The Montgomery County Council has directed the county to explore moving a century-old bridge that served as a lifeline to African American residents during segregation, potentially saving the crossing from being demolished to make way for the Purple Line.
The Talbot Avenue bridge, which was included briefly in a growth plan approved for the Lyttonsville area northwest of downtown Silver Spring, should be considered for another “appropriate site” in the community, the council said Tuesday.
The Maryland Transit Administration (MTA) has said the wooden and steel bridge, built in 1918, is badly deteriorated and too short to span what will be a wider rail corridor once the Purple Line tracks are built adjacent to the CSX freight-rail tracks. Political momentum to save the bridge grew after a Washington Post story in September highlighted residents’ and a local historian’s concerns about its planned destruction.
Demolishing the bridge would have meant losing one of the last structures from the area’s history as a vibrant African American community, a longtime resident said Tuesday.
“We have deep feelings about the bridge,” said Charlotte Coffield, 83, a third-generation Lyttonsville resident. “People who grew up here and the people here years before us have a very close connection to that bridge.”
Mike Riley, director of the Montgomery parks department, said Tuesday that he will begin seeking a new home for the bridge in county parks, perhaps as a footbridge over a trail or stream. He said he would need to request county funding for its relocation.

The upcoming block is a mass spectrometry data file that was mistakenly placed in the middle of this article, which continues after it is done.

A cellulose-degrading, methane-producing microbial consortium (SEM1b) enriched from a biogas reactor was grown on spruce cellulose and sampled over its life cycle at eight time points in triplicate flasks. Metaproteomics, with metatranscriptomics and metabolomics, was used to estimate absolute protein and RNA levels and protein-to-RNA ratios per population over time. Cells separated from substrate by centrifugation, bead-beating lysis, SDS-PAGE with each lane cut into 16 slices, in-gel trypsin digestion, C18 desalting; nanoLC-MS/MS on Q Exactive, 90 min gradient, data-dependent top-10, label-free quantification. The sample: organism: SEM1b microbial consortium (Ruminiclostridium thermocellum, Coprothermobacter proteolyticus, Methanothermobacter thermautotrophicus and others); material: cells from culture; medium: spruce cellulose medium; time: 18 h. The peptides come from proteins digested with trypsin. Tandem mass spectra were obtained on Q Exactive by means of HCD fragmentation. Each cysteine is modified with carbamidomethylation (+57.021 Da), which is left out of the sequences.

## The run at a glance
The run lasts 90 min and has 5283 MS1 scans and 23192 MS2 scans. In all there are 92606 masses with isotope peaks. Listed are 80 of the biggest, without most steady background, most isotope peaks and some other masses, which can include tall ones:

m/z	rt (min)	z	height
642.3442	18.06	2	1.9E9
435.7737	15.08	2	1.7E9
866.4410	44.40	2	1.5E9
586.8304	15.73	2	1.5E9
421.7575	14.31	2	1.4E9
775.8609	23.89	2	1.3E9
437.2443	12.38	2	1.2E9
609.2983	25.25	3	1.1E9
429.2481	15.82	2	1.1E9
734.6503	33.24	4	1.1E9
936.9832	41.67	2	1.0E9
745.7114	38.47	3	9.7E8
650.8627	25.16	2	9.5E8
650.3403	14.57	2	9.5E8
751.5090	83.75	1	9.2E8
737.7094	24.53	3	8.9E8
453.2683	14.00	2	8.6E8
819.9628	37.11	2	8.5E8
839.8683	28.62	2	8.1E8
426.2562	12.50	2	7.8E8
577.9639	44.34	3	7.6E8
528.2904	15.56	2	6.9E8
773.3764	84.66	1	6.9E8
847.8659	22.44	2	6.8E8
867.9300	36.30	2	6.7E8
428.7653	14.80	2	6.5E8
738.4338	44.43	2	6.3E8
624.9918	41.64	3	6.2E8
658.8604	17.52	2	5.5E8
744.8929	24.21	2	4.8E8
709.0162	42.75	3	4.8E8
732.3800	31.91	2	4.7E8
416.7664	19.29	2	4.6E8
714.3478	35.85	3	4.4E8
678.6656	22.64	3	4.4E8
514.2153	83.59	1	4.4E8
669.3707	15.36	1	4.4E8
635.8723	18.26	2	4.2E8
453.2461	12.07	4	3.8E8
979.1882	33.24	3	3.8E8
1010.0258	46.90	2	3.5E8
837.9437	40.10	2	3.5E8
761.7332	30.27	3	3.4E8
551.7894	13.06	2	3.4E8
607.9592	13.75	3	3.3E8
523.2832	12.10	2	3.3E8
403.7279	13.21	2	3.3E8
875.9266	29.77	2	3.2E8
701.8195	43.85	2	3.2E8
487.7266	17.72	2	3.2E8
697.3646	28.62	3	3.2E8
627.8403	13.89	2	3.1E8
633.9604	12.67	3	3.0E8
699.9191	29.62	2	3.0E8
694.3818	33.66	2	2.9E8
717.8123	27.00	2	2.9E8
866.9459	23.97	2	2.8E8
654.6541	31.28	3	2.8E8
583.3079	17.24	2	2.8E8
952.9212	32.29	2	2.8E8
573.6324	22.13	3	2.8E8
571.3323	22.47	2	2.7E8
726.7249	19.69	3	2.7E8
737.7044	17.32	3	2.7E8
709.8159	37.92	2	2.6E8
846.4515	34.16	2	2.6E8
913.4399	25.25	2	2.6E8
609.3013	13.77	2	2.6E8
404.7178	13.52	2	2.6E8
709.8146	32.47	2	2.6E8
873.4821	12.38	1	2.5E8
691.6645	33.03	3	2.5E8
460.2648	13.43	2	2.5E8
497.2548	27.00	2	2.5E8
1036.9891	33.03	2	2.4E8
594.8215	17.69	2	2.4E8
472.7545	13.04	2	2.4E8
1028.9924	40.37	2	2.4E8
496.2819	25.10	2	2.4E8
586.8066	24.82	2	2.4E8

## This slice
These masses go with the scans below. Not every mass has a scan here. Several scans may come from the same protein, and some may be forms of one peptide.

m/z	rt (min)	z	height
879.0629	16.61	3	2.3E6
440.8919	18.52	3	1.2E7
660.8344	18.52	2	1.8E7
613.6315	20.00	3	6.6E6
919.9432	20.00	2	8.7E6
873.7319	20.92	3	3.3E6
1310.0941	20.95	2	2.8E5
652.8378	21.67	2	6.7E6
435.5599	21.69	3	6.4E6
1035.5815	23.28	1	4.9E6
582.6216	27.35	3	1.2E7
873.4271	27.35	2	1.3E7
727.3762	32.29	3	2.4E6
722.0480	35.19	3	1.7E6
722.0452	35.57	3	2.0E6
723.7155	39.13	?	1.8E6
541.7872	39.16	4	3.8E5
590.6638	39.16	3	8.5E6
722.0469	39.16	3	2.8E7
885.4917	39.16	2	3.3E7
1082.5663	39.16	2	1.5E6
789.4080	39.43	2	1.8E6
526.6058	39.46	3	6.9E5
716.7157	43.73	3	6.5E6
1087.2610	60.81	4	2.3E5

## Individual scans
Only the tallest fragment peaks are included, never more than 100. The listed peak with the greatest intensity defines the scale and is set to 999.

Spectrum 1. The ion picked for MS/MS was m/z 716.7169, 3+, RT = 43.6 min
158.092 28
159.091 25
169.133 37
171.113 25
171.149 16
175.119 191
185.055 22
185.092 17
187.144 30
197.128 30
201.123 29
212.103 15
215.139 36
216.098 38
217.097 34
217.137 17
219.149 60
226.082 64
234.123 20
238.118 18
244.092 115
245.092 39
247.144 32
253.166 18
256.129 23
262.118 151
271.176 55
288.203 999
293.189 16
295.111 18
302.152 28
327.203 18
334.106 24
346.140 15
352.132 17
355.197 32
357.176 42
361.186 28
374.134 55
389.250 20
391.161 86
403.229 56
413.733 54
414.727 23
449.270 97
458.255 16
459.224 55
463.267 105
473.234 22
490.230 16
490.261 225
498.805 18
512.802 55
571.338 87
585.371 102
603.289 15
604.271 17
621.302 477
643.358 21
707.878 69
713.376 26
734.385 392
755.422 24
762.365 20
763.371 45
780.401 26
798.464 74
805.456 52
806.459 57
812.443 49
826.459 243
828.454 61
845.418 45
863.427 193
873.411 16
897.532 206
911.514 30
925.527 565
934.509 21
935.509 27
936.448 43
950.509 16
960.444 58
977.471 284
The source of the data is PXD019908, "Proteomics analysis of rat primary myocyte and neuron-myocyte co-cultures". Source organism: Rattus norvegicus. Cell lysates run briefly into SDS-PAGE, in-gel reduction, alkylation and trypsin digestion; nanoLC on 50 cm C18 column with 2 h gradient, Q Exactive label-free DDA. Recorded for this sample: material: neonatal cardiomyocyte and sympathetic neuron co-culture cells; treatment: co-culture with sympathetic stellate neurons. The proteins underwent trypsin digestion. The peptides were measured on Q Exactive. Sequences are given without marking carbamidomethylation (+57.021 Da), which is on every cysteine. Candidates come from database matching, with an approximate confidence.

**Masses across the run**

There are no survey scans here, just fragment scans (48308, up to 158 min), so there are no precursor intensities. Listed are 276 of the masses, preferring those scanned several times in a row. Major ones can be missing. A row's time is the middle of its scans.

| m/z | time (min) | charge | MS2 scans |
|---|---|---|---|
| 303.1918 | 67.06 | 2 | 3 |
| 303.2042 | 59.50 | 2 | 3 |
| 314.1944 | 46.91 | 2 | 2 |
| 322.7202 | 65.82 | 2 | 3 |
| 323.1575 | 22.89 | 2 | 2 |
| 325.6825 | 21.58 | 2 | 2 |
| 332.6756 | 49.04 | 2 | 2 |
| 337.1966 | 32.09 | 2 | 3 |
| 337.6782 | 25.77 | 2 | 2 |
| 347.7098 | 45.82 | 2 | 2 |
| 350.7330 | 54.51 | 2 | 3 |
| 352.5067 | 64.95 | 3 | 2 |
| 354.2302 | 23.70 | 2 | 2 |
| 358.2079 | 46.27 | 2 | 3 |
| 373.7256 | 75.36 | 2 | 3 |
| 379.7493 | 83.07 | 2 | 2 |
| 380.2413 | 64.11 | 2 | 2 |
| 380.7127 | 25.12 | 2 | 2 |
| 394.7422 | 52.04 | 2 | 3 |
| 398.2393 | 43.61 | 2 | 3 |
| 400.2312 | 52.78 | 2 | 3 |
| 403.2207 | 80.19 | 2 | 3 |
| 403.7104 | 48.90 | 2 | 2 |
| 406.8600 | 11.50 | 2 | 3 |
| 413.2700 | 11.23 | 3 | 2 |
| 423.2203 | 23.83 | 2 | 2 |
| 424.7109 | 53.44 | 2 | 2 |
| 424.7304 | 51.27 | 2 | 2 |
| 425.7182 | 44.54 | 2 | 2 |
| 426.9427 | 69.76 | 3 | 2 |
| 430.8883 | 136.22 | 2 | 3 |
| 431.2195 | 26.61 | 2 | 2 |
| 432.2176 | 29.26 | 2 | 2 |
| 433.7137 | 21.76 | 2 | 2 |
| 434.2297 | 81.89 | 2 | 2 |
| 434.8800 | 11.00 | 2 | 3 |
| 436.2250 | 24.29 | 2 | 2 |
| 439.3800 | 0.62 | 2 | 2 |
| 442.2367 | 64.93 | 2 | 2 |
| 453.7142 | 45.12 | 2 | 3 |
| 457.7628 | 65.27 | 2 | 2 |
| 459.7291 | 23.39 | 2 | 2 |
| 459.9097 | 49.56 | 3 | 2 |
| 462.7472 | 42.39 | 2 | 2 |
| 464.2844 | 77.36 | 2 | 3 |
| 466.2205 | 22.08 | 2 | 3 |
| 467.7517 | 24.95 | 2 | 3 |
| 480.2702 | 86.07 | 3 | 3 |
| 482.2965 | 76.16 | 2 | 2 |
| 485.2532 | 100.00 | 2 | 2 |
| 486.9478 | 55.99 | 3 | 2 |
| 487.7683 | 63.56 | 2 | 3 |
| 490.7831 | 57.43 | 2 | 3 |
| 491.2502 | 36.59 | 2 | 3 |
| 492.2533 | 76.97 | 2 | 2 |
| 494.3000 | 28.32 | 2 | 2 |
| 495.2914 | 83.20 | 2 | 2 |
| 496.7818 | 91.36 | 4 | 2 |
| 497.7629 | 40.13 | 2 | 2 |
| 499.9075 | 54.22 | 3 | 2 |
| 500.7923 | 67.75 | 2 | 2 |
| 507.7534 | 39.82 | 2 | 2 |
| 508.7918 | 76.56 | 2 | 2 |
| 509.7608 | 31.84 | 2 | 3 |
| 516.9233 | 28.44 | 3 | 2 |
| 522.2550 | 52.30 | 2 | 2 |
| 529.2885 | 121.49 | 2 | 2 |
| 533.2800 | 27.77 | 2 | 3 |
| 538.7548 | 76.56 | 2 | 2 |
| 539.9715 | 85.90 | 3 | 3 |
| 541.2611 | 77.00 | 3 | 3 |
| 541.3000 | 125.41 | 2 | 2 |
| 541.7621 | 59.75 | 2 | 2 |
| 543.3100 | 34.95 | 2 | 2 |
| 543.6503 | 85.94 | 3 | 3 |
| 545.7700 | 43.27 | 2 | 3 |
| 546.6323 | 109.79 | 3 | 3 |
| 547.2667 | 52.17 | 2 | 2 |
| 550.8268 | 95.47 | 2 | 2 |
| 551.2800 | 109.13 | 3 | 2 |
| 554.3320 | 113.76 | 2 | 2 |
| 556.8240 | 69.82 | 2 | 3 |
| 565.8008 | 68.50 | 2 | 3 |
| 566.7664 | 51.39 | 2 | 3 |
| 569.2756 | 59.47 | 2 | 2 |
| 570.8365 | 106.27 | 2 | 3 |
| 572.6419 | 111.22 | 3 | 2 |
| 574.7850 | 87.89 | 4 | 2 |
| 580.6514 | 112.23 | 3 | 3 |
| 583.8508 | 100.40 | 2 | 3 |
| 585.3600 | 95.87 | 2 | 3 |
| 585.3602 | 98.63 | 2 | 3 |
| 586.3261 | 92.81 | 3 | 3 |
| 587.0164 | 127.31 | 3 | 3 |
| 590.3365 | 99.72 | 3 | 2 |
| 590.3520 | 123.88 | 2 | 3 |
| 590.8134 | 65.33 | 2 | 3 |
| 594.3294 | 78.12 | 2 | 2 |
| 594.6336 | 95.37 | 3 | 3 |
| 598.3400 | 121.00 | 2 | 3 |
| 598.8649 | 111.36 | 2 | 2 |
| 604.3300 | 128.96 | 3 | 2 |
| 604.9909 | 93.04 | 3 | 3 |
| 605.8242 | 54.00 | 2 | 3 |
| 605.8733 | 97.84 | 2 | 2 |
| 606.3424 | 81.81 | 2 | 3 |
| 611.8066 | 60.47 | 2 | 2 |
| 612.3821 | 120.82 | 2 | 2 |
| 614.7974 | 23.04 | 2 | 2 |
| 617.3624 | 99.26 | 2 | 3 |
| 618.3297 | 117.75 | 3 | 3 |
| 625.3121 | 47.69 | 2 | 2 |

“We’d be excited to have any historical artifact in our parks that speaks to the county’s African American heritage,” Riley said.
The MTA also has asked artists competing to design public art for the Purple Line to include physical pieces of the Talbot Avenue bridge or photos and renderings of it in their proposals for the Lyttonsville station. MTA spokeswoman Sandy Arnette said Tuesday that the county has not asked the state to move the bridge but that the MTA “will continue to actively work with the county” on the issue.
For much of the 20th century, the one-lane Talbot Avenue bridge connected residents of Lyttonsville, a community founded in 1853 by a free black laborer, to stores in downtown Silver Spring and to neighborhoods where black residents were allowed to clean homes but not live. The bridge also allowed residents to cross the CSX freight-rail tracks to reach the closest public buses a mile away on Georgia Avenue to travel into the District.
Major construction on the 16-mile light-rail Purple Line between Montgomery and Prince George’s counties was scheduled to begin this fall. However, it has been postponed until a federal lawsuit opposing the project on environmental grounds and its ridership forecasts is resolved. The line is scheduled to open to passengers in spring 2022.
Coffield said she is happy the council has recommended saving the bridge, but she said she is concerned about whether the county will pay to move it.
“I think the intent is good,” Coffield said, “but I don’t see a lot of teeth in it to make it happen.”
Council member Tom Hucker (D-Eastern District) said he and other council members, as well as the county planning staff, supported saving the bridge. He said the county “will make the best effort” to do so.
“There’s sort of the ‘Where will it go?’ question, but it was on track for demolition, so this is a step in the right direction,” Hucker said. “I think there’s going to be every attempt to find a site.”